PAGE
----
The LG G7 ThinQ is reportedly suffering bootlooping issues in some regions and on select carriers, according to recent comments sprouting up across the web. At least one video of the incident was shared via YouTube and appears to be tied to T-Mobile SIM cards, specifically those in European countries. Some users report that removing the SIM and starting up the phone without it in place resolves the problem. For clarity, and as is usually the case with bootlooping problems, the devices in question start and begin to run the boot sequence animation as normal. However, they effectively get stuck and simply continue loading and reloading that sequence without ever fully turning on. Users experiencing the issue have difficulty getting affected handsets to boot into the Android recovery menu as well -- accessed by long-pressing the volume and power physical keys during startup.
Background: LG and its customers are no stranger to booting-based problems, having been plagued with problems associated with Android OS's loading process a number of times over its history. In fact, similar issues were widespread on the LG-built G4, G5, V10, V20, and the Nexus 5X. The problems have gone so far and affected enough users to ultimately result in lawsuits which failed to be classified as a class action but impacted several hundred users participating in those regardless. Users who took part in the case were ultimately given either a $450 refund or $700 toward the price of a new phone from LG. Those who didn't participate in those cases still had some recourse despite the lack of a class action lawsuit. As a result of the company being forced to acknowledge the problem, in some cases, users reporting the issue to the company were able to get a replacement.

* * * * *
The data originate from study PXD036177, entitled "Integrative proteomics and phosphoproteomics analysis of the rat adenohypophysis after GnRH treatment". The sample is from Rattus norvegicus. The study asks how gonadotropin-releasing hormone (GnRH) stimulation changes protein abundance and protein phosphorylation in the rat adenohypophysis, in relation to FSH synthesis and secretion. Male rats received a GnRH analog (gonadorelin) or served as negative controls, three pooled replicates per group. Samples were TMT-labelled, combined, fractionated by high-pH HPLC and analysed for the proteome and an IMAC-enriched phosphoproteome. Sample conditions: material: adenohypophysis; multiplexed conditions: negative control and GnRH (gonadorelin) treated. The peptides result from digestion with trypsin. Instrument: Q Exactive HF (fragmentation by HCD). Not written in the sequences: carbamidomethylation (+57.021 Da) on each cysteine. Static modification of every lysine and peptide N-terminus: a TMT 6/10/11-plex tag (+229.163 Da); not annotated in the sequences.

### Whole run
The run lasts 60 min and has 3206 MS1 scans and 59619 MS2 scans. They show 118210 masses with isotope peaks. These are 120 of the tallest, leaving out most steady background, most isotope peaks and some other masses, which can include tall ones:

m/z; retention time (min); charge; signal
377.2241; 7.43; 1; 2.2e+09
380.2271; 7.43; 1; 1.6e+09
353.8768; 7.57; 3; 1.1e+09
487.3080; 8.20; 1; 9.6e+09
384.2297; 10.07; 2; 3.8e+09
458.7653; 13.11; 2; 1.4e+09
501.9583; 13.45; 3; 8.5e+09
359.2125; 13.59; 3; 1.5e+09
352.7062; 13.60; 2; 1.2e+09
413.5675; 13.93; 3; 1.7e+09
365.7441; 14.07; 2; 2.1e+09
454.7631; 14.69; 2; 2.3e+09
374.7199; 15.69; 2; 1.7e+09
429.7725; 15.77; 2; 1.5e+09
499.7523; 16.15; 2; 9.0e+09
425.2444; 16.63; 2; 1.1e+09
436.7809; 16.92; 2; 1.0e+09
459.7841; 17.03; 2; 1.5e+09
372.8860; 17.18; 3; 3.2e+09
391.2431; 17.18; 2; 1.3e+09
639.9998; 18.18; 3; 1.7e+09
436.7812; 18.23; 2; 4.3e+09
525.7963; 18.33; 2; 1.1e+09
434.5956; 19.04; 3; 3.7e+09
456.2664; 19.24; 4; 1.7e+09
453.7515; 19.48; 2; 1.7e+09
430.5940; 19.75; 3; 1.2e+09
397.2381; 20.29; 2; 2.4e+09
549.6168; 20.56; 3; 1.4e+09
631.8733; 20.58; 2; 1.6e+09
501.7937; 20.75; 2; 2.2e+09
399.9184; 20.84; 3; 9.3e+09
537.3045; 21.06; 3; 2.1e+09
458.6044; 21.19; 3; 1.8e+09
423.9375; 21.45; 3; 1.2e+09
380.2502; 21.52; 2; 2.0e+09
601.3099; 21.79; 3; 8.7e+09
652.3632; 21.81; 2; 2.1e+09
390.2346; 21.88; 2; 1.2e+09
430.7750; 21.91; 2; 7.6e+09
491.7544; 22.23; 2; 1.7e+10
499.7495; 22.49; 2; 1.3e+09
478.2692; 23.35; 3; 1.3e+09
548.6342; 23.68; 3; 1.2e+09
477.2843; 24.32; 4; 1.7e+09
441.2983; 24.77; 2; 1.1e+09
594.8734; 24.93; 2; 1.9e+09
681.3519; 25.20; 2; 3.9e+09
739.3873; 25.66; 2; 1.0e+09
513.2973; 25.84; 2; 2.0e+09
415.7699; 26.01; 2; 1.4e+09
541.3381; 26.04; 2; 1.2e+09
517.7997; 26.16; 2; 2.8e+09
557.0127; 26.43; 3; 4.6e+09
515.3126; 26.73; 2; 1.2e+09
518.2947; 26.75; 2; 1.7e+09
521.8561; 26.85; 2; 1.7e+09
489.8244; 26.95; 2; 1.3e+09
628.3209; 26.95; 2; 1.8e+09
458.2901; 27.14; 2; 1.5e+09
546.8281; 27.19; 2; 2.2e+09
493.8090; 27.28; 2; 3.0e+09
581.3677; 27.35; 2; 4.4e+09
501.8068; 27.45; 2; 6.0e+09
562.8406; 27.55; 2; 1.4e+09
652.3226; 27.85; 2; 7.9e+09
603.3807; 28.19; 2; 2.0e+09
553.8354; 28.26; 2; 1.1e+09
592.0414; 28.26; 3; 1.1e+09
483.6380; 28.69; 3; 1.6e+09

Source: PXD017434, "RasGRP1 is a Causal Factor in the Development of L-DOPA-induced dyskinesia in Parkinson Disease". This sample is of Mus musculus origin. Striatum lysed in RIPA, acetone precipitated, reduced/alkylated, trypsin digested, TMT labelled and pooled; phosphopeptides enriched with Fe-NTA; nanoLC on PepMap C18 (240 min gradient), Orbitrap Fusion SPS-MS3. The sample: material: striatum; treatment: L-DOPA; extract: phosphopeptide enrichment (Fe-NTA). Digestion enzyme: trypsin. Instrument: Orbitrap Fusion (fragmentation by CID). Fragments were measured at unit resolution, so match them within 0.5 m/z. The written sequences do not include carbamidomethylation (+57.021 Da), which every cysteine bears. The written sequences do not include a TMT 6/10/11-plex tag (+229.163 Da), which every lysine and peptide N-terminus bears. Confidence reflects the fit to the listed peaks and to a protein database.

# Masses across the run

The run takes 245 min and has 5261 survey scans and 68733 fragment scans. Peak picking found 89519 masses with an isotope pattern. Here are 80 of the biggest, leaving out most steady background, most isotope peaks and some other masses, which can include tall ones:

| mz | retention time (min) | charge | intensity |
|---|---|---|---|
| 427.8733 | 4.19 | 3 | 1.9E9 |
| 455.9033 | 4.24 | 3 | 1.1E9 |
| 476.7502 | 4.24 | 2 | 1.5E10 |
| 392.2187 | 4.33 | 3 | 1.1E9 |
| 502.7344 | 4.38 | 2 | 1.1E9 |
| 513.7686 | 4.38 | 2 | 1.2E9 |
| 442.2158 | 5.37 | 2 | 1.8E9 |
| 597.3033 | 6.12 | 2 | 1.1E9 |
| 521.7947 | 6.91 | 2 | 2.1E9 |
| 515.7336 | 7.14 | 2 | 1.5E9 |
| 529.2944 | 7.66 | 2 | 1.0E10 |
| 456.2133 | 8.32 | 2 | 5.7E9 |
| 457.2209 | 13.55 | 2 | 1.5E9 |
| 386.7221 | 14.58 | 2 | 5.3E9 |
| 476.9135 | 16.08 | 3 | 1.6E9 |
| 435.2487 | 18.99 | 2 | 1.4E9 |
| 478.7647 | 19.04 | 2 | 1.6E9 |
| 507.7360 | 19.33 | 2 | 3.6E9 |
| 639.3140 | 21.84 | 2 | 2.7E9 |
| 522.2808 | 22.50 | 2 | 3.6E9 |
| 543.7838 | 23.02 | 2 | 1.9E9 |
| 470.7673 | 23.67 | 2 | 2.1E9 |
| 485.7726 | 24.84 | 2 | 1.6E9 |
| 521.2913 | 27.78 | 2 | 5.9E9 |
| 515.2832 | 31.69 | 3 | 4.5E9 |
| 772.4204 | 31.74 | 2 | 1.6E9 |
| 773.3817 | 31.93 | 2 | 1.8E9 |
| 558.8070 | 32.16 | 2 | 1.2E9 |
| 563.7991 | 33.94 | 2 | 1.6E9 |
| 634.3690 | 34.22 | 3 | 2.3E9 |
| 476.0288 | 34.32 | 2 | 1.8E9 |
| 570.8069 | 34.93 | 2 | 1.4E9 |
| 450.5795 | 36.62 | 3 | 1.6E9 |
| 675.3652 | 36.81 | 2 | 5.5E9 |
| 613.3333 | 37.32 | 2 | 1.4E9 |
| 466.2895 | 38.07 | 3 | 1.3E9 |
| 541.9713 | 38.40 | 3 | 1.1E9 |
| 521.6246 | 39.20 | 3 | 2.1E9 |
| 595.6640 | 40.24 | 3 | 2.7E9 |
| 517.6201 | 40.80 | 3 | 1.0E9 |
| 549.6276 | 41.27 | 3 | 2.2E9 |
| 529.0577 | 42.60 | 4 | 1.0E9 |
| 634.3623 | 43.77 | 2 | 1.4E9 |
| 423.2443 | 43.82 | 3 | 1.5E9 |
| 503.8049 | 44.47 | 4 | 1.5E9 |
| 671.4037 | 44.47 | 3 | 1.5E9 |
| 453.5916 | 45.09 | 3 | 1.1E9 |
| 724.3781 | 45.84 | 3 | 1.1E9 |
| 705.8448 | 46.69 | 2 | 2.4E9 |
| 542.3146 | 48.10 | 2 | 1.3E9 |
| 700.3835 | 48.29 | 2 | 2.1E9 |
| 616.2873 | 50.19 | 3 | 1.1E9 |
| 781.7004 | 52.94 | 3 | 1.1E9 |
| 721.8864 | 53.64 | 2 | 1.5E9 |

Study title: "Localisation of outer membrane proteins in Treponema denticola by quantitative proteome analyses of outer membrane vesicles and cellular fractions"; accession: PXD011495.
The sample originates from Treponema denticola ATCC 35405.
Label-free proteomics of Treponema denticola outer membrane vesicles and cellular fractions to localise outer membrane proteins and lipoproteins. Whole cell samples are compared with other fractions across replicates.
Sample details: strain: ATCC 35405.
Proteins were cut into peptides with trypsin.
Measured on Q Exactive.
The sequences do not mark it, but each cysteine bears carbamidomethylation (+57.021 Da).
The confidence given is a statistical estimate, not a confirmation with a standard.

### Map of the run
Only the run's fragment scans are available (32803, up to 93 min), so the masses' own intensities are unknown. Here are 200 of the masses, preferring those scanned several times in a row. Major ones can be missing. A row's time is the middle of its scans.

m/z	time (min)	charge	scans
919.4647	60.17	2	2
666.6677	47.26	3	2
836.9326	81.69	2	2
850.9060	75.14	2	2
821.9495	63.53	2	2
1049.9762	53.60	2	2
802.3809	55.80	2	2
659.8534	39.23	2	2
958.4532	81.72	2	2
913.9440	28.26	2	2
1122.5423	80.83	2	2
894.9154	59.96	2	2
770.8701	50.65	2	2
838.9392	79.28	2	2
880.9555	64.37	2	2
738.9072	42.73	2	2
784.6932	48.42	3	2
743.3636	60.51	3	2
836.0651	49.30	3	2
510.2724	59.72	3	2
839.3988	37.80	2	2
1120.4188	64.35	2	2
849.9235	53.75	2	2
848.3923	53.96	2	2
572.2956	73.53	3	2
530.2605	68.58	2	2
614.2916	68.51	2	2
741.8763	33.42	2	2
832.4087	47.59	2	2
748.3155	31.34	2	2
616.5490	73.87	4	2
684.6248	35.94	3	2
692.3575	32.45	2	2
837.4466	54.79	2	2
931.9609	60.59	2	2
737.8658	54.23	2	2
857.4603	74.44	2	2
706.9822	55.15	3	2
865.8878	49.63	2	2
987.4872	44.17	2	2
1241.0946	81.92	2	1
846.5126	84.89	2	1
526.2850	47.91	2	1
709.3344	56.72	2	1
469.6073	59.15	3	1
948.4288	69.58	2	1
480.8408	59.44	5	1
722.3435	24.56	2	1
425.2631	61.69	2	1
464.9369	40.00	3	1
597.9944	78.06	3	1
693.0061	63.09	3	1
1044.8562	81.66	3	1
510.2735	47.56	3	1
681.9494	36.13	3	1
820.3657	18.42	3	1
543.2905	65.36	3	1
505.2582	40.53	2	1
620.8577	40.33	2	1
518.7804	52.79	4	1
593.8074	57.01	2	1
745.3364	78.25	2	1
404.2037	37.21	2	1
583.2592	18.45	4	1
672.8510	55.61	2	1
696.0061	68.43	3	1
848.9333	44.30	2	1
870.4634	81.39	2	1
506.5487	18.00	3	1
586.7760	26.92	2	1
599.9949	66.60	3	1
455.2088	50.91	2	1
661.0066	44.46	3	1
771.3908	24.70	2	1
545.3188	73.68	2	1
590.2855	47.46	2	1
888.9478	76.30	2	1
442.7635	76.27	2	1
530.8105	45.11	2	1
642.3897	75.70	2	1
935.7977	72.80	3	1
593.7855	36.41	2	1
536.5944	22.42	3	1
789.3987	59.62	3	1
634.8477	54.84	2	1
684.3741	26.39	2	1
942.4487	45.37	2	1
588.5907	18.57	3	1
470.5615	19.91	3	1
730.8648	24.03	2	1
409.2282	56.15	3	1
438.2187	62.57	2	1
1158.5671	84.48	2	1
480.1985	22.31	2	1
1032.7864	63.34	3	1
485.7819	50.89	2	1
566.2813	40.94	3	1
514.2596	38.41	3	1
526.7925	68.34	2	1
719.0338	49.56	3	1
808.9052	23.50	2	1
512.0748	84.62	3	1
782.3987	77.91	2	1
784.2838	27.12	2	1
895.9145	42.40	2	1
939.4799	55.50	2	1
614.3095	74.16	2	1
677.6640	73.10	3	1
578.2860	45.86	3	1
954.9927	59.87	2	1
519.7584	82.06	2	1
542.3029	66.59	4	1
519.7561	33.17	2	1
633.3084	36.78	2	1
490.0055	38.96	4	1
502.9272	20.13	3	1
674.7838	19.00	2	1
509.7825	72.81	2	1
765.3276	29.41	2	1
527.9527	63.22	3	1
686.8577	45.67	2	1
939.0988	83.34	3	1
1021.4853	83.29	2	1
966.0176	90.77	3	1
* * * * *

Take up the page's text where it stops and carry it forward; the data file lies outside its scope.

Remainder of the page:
This bootlooping issue seems to differ from previous issues on a very fundamental level. Historically, bootlooping resulted from inconsistencies or defects in the underlying hardware that compound to stop the device from ever completely turning on. In other cases, they've been related to faulty interactions between the software and the hardware resulting from a lack of thorough optimization or bugs -- or a combination of all of those issues. It also hasn't been confined to LG devices. There's more gray area stemming from the new reports since the bootlooping doesn't appear to be the result of a hardware problem from LG. Various customers have stated that it only occurs with a SIM installed in the device and only with certain carriers. One 'fix' for the problem disappears once the phone has been rebooted without a SIM card in place. That's not a real solution for those who want to continue using their LG G7 ThinQ as a phone. Conversely, it could indicate that faults in the data stored on the SIM cards that are being implemented at startup are to blame, instead of the SIM card reader or related components.
Impact: Exactly how widespread this latest bootlooping problem is, isn't immediately clear. LG seems to be making an attempt to get ahead of the problem by replacing devices for some users but that might not actually fix much. LG will likely lose some trust from consumers following reports of yet another case of bootlooping, regardless of how it responds or whether its hardware is at fault. The Korean tech giant simply has too much history with these types of occurrences in its smartphones to avoid any and all fallout.